A short story by Bob Collins (Stumpy)

Frank was a logging contractor. He was big and balding, past sixty. He had been a toiler all his life, working in isolation, in the mud and rain, even snow, of winter, and through the sweltering heat of summer. His small outfit of four men, a bulldozer and power saws, hauled and loaded logs off the steep country of the Urewera track and sometimes, off the flats. To Frank, any country of less than thirty degrees slope was flat!

Despite the inherent dangers of the job, the isolation- primitive living conditions, and the daylight-to-dark back-slog of work, Frank’s outfit barely survived. Few logging contractors in the harsh Urewera did. Frank was rough and ready, a popular, honest man, but he had a very, very short fuse. Men who knew him could read the sign. When Frank’s fingers began the drum – a quick, rhythmic- tapping – on his axe handle, on a log, on his knee , or any flat surface, it was time to stop talking and take notice; Frank was about to blow. Then was the time for wise men to step a pace back to give him room.

In the valley where he worked Frank had a small, box-like hut built on sledge runners to shelter his men from the rain and the sun. This was his only concession to the harsh elements. The hut had a doorway in one wall and seating nailed to the other three, leaving a small floor space in the centre. When Frank, his four men, and a log truck driver all entered the hut it was positively crowded.

One hot summer, the Forestry blokes decided that fire danger was just too high, so they invoked a total ban on all open fires over the whole area. This ban didn’t worry Frank and his men too much. They kept on having their billy fires for smoko ~ they’d never set file to the bush and weren’t about to – besides the native didn’t burn like the pines would„ and in their isolation they wouldn’t be caught anyhow.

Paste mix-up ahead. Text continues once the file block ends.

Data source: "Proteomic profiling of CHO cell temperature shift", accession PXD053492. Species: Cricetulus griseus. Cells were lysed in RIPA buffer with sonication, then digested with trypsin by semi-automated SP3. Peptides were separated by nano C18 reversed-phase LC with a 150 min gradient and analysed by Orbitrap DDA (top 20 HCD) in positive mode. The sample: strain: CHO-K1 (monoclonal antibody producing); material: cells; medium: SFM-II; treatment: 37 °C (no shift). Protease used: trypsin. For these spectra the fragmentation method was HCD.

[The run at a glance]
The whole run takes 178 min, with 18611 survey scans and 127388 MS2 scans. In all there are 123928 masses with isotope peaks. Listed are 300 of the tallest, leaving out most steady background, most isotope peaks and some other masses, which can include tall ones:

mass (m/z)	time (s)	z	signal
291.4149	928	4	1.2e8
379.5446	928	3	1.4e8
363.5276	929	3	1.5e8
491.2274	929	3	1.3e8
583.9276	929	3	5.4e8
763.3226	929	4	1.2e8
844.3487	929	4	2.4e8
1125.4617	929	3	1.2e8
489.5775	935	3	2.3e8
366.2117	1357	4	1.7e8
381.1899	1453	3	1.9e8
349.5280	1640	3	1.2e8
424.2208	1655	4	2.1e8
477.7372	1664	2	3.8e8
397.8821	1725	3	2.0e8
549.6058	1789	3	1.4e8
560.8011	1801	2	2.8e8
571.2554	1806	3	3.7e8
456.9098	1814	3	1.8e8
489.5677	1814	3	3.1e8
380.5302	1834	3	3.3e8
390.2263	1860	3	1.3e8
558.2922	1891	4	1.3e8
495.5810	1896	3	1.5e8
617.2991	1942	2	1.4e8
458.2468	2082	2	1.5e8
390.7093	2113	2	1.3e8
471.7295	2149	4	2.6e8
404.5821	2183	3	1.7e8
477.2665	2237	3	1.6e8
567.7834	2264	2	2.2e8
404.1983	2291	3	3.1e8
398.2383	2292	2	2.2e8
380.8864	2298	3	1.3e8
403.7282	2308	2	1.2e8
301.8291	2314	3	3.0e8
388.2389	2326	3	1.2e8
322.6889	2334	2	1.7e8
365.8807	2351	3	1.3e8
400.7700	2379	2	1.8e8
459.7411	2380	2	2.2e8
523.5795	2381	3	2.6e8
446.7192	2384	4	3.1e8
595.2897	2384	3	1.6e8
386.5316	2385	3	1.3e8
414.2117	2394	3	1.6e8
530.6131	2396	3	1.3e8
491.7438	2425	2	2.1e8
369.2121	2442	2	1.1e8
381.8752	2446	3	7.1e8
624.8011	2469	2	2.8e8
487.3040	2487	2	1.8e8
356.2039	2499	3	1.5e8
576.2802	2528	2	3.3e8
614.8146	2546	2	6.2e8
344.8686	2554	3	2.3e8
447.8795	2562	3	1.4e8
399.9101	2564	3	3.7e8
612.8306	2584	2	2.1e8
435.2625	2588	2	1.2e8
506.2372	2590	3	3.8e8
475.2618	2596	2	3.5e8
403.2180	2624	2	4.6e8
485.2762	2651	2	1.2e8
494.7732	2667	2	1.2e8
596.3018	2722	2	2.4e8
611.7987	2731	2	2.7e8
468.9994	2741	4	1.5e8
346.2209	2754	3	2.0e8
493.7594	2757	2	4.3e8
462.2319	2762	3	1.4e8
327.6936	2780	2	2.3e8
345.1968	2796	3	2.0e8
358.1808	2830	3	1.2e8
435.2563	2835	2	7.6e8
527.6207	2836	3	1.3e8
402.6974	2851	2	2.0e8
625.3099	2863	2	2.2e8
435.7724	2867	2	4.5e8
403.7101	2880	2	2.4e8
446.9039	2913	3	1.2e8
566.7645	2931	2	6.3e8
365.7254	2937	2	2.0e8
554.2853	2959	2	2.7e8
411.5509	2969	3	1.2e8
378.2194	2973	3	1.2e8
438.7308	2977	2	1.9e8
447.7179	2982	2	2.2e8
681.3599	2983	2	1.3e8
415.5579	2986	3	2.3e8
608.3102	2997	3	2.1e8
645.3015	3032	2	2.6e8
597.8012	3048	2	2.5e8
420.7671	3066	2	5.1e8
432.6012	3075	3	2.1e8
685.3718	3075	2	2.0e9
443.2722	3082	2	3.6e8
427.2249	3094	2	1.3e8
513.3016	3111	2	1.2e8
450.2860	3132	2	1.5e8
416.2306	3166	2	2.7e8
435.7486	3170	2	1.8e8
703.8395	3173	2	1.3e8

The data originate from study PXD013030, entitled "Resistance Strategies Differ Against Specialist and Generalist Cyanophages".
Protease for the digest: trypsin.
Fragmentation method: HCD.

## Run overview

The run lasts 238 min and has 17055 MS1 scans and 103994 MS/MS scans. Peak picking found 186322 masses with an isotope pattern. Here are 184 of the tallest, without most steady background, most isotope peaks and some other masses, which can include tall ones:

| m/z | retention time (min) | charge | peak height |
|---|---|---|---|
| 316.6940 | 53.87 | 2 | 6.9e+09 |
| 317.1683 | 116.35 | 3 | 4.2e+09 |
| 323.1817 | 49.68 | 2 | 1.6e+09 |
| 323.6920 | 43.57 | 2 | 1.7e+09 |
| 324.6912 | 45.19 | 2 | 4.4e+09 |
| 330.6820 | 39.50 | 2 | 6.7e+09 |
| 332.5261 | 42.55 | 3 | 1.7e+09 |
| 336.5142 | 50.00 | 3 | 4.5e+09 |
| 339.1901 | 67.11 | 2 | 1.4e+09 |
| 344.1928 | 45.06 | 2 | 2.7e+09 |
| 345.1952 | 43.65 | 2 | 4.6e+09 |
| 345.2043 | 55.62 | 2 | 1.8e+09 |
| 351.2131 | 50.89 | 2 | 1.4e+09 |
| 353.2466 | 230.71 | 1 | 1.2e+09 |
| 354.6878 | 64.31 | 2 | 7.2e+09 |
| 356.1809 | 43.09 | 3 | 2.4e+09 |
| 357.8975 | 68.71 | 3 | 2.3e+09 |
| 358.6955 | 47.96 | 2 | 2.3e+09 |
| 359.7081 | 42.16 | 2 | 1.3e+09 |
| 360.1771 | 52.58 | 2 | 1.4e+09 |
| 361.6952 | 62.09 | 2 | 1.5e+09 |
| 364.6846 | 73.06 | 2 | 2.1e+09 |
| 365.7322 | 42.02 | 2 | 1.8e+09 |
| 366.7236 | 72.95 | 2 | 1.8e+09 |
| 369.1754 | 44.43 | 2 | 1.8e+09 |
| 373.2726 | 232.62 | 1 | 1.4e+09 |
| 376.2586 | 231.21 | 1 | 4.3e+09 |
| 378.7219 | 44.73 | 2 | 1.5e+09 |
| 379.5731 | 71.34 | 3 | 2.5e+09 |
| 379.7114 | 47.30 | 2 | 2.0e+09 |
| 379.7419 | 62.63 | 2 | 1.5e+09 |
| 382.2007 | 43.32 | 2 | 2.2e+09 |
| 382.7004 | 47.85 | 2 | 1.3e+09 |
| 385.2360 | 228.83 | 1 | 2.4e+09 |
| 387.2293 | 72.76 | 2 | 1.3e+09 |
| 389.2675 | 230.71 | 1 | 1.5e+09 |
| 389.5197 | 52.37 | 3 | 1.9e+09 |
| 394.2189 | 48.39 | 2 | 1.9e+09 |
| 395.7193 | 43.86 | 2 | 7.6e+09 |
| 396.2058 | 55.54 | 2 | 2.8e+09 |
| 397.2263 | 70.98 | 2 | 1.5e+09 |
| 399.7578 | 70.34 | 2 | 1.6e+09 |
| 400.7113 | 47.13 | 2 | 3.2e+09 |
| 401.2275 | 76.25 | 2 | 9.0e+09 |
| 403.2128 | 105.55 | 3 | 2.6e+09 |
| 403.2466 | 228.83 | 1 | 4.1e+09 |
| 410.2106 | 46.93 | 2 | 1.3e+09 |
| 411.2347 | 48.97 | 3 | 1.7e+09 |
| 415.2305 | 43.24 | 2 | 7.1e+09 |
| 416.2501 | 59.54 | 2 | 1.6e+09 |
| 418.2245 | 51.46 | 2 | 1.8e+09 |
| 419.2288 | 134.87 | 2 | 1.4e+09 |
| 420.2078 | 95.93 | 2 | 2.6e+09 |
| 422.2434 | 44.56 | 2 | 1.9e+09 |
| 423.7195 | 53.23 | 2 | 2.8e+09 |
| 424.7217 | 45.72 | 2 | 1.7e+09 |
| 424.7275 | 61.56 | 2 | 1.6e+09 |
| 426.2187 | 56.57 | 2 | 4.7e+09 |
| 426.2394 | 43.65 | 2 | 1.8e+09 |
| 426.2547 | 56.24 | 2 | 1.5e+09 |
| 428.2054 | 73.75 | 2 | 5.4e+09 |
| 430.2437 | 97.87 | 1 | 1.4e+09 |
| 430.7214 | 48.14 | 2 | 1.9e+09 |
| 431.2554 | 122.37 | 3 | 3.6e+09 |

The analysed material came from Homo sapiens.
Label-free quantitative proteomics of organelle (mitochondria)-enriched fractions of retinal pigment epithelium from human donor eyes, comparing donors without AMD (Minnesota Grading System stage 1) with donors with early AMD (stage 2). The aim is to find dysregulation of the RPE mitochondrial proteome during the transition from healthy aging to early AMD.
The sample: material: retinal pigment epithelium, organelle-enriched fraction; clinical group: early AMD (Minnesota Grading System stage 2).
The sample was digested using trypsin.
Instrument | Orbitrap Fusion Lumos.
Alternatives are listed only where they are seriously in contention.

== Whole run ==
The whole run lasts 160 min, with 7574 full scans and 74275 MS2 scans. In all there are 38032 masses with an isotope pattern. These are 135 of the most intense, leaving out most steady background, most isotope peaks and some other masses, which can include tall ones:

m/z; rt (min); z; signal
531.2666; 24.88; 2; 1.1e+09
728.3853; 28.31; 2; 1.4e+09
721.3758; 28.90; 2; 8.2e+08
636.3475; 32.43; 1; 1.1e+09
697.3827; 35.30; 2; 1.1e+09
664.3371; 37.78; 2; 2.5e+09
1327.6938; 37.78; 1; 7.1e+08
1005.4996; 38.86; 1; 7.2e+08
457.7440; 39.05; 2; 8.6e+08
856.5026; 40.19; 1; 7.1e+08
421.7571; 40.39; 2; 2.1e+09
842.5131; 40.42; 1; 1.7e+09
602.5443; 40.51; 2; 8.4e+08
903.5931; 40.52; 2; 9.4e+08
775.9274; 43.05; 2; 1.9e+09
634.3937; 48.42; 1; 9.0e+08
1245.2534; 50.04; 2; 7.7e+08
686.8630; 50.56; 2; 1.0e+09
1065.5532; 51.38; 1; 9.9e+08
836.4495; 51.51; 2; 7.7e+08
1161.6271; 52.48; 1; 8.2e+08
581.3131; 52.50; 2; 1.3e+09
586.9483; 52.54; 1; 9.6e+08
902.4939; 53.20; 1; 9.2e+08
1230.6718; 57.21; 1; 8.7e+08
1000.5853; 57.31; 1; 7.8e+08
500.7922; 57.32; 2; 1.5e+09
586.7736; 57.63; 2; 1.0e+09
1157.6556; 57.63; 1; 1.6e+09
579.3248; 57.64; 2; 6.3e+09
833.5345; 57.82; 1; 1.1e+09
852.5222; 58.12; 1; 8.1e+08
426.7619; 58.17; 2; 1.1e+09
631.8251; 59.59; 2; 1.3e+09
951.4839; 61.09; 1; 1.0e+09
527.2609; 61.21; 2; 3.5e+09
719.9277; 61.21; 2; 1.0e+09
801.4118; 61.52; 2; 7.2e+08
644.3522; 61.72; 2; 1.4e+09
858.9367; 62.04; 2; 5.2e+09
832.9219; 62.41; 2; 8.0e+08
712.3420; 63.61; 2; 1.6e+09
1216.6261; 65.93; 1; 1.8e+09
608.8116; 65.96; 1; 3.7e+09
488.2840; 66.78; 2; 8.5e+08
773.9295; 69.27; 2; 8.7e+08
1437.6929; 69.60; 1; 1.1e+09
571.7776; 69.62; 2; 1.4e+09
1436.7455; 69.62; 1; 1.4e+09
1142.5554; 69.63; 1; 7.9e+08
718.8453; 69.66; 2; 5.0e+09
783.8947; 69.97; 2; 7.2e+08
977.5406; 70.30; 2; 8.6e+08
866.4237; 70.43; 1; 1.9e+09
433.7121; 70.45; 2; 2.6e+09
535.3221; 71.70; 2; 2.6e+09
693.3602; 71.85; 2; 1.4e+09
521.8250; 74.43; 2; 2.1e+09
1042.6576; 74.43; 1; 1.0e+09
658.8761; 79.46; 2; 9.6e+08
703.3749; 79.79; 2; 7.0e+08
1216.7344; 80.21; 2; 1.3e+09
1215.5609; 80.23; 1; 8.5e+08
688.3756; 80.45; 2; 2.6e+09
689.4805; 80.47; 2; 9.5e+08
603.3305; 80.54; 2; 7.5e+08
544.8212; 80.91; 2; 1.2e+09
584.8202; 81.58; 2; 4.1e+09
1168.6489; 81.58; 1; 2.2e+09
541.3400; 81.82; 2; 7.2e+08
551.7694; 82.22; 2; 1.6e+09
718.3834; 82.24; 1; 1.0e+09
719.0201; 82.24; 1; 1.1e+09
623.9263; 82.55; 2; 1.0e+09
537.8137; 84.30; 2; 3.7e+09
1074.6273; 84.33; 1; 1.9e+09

But one day, Stumpy, a forest ranger, was due to inspect the cut over with Frank. This called for a temporary change of custom. Frank had a hell of a shrewd idea that Stumpy (who he knew well) had a hell of a shrewd idea, that Frank still boiled the billy, but it would be diplomatic not to make it too obvious.

So, on the day of the visit, Frank produced a kerosene pressure primus to boil the billy in the hut. Stumpy arrived as expected, and worked the morning away with Frank. At smoko he trouped into the hut with the rest of the gang. Frank set up the battered primus in the centre of the floor, lit it, and placed the fire-blackened tea billy on top. The huge billy dwarfed the primus.

By oblique comment from Frank, Stumpy got the message that the primus was a concession to the fire ban. The men sat watching the billy waiting for it to boil. They waited, and waited, and waited. Frank , impatient, knelt in the position of prayer to pump up the primus pressure. This increased the hissing noise, and to some small extent the flame, but the water in the huge billy remained only luke warm. The men waited, and waited some more.

Then Frank’s fingers began to drum on the bench beside him. Conversation dwindled into uncomfortable silence. All eyes turned from billy to strong, stubby fingers. “Drum, drum, drum.” The primus struggled manfully but failed abysmally in its task. “Drum, drum, drum”, went the fingers. In the frosty silence the men watched and waited, and waited, and waited.

Finally Frank rose to his feet, the men held their breath. Frank advanced to the primus and billy, lined his feet up, took five short paces backwards, looked out of the door into the distance as though sighting on to goal posts, then, with a short run, booted primus and billy out of the door and half way across the valley. In silence the men rose and slunk out of the little hut.

Smoko was over.